How do I tell you that Rickshaw Stop was the best setting for an intimate show like this one and that 100% of the crowd was entirely engaged and hanging on every word and note coming from the stage?
How do I tell you the guys won me over with their matching yellow blazers and their choreographed dance moves (see picture above for the Capital Cities electric slide)?
How do I tell you no one stood still, that I was in my own little world, and that the concert went by too fast?
These guys were awesome. IT WAS THE BEST CONCERT OF 2012.
Let’s see what 2013 has to top this off …
Concerts for me generally involve listening to great music while staring at the back of the person in front of me. I’m 5’2” and at concerts, I can’t see nothin’. But with the help of some balcony tickets and a few people willing to let shorty stand in the front, my experience at The Independent with Milo Greene on Friday, November 16th was significantly improved. No phonebooks needed – and at a sold out show no less!
Milo Greene, a five-member band with roots in North Carolina and continued creative glory in California, is one of those bands you want to listen to when you get home from a long day at work. They’re the band that goes hand-in-hand with a Chimay White or a glass of Pinot. They’re the band to relax to. (You’re probably looking them up right now so friendly reminder to add the “e” at the end of “Green” – tricky).
Back to the show: energy bubbled throughout the packed venue while the light and sound crew fixed up the stage. (Do they do this before every show?? I’ve never been able to see any of this. From here on out it’s balcony or bust.) Milo Greene came on after a few minutes and the crowd began to sway (this is the swaying type of band). Overall these guys have a strong and confident sound. They mentioned they were excited to be back in California (Robbie, guitarist/vocalist, is apparently an SF native) and they maintained a spurt of onstage, we’re-almost-back-home energy throughout the entire night. I was impressed: a band this young was able to captivate their crowd from song one to the very end of their two-part encore.
One thing was obvious from the beginning: each of the band members is extremely talented. In a game of musical chairs (pun!), Marlana would start out playing the keyboards but then would move to guitar and let Andrew, Graham, or Robbie take over for her (Curtis was the only one to stay put on the drums). Their interactions with different instruments and with each other allowed the crowd to get a sense for each of their personalities. They were having a lot of fun both with the crowd and with each other. The instrument-swaps were quick and the change in sound and voice kept the audience engaged but their transitions were not seamless. You could tell that overall, they are a young band. Nevertheless, the fivesome worked it through. Spurts of nervousness were channeled into adrenaline and minor equipment faux pas (like Marlana’s microphone malfunction) turned into a joke carried throughout the show.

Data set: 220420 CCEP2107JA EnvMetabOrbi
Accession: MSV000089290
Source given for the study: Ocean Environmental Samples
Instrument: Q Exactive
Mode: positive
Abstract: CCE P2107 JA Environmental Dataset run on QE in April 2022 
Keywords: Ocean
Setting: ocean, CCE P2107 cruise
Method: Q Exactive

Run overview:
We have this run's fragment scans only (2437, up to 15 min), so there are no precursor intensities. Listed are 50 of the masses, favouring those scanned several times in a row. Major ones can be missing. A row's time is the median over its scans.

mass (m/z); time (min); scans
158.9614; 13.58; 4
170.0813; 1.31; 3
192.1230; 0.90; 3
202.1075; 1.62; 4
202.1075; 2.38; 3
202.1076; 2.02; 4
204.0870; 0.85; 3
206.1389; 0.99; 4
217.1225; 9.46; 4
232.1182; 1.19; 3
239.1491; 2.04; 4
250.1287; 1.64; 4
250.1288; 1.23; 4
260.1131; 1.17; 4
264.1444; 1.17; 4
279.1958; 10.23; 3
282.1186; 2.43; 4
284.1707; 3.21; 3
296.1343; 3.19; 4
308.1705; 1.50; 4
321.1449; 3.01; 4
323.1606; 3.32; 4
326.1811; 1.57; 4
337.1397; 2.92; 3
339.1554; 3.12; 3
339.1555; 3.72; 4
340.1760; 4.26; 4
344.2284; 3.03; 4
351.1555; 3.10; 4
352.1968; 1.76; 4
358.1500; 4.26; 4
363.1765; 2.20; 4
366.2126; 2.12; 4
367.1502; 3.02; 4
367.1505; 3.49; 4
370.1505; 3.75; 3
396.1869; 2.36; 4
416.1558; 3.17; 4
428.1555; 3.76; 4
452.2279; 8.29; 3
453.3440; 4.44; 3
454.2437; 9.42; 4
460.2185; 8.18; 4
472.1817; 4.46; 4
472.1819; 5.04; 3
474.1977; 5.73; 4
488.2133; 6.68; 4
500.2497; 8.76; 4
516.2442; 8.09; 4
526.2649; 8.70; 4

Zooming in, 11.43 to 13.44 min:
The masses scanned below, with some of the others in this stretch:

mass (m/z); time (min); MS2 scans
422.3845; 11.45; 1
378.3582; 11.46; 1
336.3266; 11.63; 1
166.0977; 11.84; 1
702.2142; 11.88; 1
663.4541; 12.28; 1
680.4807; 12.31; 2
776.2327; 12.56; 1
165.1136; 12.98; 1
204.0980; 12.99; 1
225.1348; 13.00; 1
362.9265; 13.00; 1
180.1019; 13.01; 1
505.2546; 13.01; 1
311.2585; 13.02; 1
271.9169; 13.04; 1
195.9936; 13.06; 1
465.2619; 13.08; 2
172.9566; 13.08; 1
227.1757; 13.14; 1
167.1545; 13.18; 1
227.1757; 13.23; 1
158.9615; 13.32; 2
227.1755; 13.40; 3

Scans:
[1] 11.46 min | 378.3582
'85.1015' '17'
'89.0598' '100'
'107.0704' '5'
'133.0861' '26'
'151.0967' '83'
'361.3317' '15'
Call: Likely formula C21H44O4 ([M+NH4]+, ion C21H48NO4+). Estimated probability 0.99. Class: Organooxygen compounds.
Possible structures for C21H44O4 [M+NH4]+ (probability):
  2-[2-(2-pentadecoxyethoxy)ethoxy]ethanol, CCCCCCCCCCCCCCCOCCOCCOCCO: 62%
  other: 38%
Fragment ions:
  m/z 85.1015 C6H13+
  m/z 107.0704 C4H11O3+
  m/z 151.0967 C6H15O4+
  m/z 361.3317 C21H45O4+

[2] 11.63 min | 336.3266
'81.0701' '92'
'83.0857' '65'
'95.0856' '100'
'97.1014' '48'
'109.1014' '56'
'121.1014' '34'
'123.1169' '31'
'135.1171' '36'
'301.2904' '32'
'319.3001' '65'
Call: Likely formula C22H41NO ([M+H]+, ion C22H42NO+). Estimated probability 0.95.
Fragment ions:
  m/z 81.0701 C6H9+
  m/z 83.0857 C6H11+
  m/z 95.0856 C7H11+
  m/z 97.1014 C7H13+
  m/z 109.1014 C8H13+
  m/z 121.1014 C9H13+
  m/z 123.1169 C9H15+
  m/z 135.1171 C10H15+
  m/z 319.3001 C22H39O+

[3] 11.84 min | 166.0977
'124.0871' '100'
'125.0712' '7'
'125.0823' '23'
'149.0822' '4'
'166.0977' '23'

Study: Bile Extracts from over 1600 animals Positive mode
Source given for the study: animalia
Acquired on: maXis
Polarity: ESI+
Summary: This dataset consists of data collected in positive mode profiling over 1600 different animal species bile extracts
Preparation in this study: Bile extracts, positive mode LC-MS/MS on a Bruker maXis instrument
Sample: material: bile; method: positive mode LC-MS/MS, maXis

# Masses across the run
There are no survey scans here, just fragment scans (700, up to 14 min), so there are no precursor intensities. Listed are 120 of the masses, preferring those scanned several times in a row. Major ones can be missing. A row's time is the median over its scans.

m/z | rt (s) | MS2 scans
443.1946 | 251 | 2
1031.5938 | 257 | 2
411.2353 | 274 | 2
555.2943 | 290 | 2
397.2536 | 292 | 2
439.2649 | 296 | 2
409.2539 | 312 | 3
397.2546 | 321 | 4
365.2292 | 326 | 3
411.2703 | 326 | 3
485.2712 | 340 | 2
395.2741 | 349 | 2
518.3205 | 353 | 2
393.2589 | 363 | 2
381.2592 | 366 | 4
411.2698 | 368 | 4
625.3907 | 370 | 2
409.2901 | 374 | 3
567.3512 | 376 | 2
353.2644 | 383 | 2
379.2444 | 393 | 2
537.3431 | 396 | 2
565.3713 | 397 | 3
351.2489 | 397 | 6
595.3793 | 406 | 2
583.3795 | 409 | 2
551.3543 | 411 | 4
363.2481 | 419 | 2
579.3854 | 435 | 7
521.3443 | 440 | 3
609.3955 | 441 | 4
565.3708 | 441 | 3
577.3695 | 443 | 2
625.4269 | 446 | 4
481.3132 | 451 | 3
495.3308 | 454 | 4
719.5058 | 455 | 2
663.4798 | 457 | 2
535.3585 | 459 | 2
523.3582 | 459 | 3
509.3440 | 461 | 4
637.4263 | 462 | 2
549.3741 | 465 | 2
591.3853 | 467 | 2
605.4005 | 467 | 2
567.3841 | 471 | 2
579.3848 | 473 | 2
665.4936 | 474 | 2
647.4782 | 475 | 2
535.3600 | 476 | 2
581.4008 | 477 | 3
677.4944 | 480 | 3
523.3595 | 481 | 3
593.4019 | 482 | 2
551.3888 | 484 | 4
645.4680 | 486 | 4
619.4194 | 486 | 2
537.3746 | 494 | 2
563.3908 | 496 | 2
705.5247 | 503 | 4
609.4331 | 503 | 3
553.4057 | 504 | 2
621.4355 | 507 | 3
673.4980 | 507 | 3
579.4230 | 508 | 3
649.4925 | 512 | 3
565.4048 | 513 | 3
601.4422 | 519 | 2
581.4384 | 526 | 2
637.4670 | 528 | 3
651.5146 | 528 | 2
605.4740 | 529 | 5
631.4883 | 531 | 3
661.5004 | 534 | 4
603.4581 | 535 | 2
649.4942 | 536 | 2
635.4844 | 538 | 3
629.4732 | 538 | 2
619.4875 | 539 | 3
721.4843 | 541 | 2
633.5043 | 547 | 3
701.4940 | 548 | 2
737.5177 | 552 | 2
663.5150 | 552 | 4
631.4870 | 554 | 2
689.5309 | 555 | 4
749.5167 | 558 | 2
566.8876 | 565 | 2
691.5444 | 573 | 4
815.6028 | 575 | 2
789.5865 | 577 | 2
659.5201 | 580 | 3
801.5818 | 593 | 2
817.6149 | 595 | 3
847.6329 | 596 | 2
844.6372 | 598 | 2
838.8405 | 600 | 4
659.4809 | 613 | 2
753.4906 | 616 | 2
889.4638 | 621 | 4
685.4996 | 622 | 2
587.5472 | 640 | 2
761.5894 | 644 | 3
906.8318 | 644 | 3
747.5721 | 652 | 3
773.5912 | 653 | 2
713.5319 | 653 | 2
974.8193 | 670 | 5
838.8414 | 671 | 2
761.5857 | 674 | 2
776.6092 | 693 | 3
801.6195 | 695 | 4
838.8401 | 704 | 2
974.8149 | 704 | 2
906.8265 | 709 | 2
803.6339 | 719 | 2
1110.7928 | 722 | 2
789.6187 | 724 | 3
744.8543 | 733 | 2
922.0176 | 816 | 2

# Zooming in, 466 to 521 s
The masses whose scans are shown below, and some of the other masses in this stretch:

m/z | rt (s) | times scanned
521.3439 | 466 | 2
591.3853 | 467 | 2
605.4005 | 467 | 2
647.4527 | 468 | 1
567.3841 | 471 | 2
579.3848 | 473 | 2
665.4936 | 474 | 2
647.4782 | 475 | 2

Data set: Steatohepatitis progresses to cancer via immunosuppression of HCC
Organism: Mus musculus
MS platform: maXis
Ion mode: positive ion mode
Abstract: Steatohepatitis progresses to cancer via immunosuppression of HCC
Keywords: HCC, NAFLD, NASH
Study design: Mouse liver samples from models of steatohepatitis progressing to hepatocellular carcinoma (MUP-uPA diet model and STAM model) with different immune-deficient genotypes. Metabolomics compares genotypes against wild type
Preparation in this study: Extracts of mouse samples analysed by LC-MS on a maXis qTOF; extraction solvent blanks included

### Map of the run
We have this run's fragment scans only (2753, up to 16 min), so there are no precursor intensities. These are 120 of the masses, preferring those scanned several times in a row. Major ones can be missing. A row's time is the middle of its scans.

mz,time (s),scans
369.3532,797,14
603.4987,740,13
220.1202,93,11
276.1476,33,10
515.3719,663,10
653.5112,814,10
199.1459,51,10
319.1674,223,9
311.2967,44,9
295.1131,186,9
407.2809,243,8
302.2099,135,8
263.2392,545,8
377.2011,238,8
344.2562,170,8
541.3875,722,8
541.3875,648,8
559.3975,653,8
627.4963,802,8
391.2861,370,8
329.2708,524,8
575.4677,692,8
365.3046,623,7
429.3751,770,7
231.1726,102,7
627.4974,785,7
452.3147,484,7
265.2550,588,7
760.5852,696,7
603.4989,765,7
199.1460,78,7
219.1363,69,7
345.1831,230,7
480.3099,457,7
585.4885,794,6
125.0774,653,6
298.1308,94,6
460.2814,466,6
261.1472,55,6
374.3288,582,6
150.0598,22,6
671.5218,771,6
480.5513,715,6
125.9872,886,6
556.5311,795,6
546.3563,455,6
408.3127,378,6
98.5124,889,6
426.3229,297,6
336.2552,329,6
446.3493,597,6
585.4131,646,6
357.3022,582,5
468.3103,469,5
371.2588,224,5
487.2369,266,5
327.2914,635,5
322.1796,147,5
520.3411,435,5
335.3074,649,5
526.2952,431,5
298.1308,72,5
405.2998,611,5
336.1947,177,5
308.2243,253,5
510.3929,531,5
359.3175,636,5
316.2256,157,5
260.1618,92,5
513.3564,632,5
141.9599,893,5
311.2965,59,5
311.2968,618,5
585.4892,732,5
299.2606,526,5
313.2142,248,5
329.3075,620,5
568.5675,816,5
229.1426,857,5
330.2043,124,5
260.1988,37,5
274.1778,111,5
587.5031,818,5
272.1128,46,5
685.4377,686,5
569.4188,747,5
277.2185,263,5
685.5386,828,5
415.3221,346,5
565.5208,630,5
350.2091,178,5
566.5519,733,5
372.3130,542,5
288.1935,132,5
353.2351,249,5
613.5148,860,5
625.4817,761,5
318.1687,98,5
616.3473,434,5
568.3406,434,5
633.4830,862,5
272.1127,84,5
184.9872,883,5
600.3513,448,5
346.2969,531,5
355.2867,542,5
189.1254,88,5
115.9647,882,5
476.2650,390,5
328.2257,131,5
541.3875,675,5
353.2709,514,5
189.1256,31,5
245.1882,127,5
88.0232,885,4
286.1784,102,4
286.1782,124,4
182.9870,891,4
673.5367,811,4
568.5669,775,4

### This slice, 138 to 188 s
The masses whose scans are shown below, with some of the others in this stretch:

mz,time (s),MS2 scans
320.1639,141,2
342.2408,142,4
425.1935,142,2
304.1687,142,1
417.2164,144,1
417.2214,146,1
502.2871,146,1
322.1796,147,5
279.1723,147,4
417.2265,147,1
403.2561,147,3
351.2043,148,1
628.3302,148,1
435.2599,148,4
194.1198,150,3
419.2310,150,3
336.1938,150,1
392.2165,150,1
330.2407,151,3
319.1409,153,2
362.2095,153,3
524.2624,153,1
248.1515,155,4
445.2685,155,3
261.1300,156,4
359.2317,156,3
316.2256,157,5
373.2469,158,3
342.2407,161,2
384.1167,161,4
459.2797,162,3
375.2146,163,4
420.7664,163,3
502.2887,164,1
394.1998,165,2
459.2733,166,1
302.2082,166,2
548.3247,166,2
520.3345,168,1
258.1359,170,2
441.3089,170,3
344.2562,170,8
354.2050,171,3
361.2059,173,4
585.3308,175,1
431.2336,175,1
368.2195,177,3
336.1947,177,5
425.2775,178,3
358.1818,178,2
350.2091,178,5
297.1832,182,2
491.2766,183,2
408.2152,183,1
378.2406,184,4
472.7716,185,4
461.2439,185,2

Overall these guys were great – I would definitely recommend seeing them should you get a chance. If they come back through SF, in the words of 1957 my favorite track of theirs: I’ll go I’ll go I’ll go I.
There are three things you need to know about me:
- I registered to vote at Outside Lands music festival
- For my birthday my boyfriend bought me a Jambox instead of jewelry
- I am obsessed with Spotify
Spotify does so many things and it does them well. Spotify allows me to have the same playlist on 700 devices including my Ring Pop and IKEA clock, it gives me an excuse to bully my friends into following my Good Life playlist (yeah, you click that), and it introduced me to Two Door Cinema Club.
I went from hearing them once on Spotify Radio to becoming a loyal fan in a matter of 21 hours. In my opinion, Two Door is hipster music for everyone. I like it. My friends like it. My parents like it. My little sister likes it. My boss likes it. I’d be surprised if you didn’t like it.